What I Be: Defiant Portraits of Deepest Insecurities by Steve Rosenfeld

Most of us spend our lives trying to cover up our deepest insecurities. Artist Steve Rosenfield has people write them on their bodies. Started in 2010, “What I Be” is a project about individuals’ bravery to reveal their inner fears and resist society’s expectation that we always present our edited and positive best self.

Artist Steven Rosenfeld

Steve Rosenfield wasn’t always a self-aware artist, in fact he admits that until 12 years ago he had a huge ego and was extremely materialistic. Rosenfield elaborates on the effects of this mindset:

I never opened up and that created a lack in my relationships where people were scared to open up to me because they saw me as “blunt”. I eventually started to realize how unhappy I truly was so I started reading and journaling and further understanding that, in order to be happy, I needed to be more open and honest with people. I needed to be more compassionate which, in turn, made people feel safe around me because I was open to them.”

Steve Rosenfeld
I am not my satisfaction.

After quitting his job, traveling the world, deepening his relationships, and learning photography, Rosenfeld started to wonder how he could truly make a difference in people’s lives. In his own words:

Although being able to photograph people and make a living off it was so amazing, I wanted to do something with my passion that had more meaning. Something that would touch peoples souls.”

Steve Rosenfeld
I am not my identity

And that’s how the “What I Be” project came to happen. Each portrait begins with the statement: “I am not my_____,” These insecurities are then written directly on the subject’s face. The idea is to share deep insecurities without actually showing them, instead having the subject looking defiantly into the camera. In the end, it’s empowering and humanistic look at a hidden emotional landscape which we all have but rarely show.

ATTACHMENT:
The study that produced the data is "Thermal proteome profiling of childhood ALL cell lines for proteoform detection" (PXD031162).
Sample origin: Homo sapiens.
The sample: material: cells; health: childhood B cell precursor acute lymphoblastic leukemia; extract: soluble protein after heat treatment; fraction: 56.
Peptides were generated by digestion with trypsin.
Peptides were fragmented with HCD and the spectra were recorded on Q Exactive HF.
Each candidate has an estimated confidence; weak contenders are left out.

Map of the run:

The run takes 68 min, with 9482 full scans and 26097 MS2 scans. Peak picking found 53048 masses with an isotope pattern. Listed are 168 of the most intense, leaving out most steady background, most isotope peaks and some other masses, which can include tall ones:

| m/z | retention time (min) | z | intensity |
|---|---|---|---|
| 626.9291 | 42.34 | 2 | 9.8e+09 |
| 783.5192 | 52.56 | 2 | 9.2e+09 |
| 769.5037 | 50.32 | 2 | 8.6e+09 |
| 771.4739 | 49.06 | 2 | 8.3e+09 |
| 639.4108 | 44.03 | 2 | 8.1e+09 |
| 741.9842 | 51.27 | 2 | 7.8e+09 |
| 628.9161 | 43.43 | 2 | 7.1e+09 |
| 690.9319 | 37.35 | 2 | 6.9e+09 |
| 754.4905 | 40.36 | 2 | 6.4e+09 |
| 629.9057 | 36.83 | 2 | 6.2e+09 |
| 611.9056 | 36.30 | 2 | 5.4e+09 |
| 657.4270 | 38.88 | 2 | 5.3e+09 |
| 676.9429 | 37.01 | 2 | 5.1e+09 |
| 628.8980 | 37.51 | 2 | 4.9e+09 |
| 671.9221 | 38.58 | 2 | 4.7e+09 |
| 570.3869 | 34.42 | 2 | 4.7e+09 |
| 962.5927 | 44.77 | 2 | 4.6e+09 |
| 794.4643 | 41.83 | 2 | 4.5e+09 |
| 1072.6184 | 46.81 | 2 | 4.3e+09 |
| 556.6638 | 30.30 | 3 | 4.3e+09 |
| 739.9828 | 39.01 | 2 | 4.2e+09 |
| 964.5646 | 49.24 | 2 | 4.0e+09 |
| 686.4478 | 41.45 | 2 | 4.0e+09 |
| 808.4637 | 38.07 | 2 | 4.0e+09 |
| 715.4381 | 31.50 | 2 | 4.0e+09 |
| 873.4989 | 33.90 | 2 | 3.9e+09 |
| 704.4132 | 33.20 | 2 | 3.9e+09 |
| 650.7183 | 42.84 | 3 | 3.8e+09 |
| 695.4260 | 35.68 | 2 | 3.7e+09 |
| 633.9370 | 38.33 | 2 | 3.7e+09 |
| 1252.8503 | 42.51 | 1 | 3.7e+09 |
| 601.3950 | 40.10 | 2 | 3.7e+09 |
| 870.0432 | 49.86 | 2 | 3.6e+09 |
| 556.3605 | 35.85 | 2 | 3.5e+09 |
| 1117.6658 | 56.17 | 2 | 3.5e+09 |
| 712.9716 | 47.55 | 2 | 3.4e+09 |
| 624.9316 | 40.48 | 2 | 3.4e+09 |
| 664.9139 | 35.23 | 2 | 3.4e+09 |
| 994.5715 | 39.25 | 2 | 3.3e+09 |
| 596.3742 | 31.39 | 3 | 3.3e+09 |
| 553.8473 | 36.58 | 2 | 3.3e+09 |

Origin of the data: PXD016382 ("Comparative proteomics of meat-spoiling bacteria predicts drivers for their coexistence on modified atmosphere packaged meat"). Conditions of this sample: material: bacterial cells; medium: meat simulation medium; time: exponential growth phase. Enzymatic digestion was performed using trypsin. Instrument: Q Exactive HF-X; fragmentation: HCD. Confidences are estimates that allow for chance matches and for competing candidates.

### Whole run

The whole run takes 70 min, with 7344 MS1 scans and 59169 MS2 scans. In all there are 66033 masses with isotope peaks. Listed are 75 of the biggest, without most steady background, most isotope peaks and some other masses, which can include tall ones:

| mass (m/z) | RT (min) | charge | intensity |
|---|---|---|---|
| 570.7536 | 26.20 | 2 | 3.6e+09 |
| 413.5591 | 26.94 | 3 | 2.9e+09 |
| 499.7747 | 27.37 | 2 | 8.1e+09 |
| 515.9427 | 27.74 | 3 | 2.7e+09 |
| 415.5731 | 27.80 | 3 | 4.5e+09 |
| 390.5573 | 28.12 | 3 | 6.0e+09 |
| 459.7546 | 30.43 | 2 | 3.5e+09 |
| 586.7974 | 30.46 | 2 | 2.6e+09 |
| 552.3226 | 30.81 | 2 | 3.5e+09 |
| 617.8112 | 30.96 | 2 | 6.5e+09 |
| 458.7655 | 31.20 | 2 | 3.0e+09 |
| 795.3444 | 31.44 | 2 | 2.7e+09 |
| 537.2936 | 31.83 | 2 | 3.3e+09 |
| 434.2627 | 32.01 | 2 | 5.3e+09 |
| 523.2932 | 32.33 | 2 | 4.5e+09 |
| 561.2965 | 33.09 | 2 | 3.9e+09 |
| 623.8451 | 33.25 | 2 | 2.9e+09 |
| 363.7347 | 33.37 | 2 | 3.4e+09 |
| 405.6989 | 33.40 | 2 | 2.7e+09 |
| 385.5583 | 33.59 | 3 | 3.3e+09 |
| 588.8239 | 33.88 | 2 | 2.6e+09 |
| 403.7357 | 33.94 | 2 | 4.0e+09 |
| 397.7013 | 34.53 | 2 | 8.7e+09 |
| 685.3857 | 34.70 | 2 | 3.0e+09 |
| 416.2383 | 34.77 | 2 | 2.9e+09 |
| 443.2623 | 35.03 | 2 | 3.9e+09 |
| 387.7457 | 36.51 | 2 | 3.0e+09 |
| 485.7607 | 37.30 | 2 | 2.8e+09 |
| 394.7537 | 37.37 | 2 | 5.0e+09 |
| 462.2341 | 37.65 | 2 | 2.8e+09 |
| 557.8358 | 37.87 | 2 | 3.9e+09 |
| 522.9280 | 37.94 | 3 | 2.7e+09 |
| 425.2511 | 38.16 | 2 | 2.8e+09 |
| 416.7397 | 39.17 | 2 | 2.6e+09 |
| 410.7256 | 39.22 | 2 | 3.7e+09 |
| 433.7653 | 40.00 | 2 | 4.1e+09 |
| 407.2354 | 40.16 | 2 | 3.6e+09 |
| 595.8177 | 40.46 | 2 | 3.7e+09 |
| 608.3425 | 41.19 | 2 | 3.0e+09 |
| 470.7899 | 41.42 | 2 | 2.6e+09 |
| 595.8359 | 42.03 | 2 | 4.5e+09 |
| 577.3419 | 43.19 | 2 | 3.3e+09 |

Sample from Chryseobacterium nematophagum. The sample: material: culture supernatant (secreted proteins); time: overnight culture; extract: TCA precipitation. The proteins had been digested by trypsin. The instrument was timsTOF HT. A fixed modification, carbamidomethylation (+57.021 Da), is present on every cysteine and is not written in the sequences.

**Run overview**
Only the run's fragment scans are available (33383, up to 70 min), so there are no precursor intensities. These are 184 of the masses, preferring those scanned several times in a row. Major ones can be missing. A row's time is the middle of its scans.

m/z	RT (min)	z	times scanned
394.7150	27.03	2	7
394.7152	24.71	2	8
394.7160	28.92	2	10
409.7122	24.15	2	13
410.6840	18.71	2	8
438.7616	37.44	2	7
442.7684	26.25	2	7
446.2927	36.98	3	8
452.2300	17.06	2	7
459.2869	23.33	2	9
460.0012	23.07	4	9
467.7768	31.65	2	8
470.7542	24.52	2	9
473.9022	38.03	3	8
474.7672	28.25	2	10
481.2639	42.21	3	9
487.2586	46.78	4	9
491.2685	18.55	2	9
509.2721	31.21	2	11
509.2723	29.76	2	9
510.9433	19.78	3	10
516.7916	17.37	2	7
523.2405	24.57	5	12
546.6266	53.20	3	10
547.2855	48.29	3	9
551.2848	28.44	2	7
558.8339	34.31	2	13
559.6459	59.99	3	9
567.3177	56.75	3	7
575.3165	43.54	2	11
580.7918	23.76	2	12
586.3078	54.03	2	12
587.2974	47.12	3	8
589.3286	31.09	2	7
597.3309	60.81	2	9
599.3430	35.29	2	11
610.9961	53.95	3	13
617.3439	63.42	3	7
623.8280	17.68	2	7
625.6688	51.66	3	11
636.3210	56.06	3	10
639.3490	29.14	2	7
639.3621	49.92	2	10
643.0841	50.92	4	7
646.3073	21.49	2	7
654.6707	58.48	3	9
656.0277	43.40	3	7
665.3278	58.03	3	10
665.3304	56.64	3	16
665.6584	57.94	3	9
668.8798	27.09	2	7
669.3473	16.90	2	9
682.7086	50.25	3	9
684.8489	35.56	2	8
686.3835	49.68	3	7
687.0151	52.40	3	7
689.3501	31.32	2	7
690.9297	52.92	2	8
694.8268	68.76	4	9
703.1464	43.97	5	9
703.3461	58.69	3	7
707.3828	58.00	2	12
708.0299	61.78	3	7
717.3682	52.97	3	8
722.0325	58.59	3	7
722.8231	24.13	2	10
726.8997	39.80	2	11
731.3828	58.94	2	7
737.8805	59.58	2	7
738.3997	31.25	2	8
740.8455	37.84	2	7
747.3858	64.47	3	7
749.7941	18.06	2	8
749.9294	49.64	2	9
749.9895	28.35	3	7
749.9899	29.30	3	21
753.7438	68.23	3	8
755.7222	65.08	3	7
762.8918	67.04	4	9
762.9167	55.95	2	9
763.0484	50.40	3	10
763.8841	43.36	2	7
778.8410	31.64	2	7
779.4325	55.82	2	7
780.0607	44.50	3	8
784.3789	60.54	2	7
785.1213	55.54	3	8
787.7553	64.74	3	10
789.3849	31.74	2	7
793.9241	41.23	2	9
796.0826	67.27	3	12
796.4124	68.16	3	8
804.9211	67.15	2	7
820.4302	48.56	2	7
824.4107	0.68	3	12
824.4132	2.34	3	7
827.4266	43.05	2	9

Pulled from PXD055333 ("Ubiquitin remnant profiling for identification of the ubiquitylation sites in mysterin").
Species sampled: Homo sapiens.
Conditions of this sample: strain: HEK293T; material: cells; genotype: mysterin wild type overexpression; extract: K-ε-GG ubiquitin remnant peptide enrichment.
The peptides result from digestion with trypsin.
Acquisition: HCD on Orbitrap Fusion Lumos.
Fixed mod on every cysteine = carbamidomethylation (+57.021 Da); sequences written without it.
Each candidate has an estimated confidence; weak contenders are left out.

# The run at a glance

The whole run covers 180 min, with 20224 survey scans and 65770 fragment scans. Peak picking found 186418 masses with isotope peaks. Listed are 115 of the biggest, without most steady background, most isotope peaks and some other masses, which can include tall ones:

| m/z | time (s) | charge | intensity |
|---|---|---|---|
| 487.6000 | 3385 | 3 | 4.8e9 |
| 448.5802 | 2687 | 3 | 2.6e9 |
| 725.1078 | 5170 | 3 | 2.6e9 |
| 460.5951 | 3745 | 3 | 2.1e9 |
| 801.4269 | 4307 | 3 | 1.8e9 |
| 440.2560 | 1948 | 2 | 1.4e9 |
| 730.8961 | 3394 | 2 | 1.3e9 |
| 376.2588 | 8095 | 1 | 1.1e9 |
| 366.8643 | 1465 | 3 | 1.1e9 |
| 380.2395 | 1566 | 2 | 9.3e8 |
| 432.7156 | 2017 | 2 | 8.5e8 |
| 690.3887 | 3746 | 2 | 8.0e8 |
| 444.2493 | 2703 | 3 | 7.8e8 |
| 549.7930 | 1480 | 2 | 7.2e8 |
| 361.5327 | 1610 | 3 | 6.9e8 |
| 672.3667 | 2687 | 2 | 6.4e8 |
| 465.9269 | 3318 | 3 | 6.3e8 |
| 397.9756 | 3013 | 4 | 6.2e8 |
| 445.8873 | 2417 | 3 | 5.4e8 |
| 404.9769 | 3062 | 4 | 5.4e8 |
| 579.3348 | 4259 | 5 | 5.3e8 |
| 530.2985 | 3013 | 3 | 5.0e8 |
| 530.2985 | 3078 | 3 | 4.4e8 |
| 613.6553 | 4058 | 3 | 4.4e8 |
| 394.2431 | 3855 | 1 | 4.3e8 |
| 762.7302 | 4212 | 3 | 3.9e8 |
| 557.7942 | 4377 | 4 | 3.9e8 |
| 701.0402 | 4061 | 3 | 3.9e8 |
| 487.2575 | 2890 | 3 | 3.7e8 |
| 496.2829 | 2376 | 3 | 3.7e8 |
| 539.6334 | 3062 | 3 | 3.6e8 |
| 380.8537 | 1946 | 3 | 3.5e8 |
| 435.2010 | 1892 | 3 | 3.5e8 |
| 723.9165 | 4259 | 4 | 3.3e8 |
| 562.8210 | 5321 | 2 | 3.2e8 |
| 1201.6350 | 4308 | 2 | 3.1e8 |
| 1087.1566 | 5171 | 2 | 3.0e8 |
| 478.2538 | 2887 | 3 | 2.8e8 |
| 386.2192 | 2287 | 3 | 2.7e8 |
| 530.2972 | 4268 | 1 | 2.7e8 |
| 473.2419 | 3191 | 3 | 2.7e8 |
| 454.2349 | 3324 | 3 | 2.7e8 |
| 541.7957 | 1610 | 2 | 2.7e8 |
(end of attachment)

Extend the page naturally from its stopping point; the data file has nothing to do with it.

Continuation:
I am not my appearance.

While the project includes big names like Trevor HallNorah JonesBen HowardJoss StoneMacklemore and Ryan Lewis,  The Chainsmokers, it’s often the lesser-known portraits I found intriguing. Like when a person off the street opens up in an unexpected way and you find compassion and see a bit of yourself in a stranger.

I am not my sexuality.

Subjects range the gamut of human experiences from emotional topics such as anger, anxiety and depression to body issues such as trans, fertility, sexuality and disability, or culture such as race issues, religion and acceptance. Everyone can find something they relate to as well as something that pushes their boundaries.

I am not my depression.
I am not my fatherhood.
I am not my marriage.
I am not my disease.
I am not my Asianness.
I am not my anxiety.
I am not my stubbornness.
I am not my self harm.
I am not my ego.
I am not my authenticity.

It is an ongoing project so please check out the What I Be website for more portraits and information.

DISCLAIMER

Artificial Official participates in various affiliate marketing programs, which means we get paid commissions on purchases made through our links to retailer sites. Our editorial content is not influenced by any commissions we receive.

ArtificialOfficial.com is also a participant in the Amazon Services LLC Associates Program, an affiliate advertising program designed to provide a means for sites to earn advertising fees by advertising and linking to Amazon.com. Amazon and the Amazon logo are trademarks of Amazon.com, Inc or its affiliates.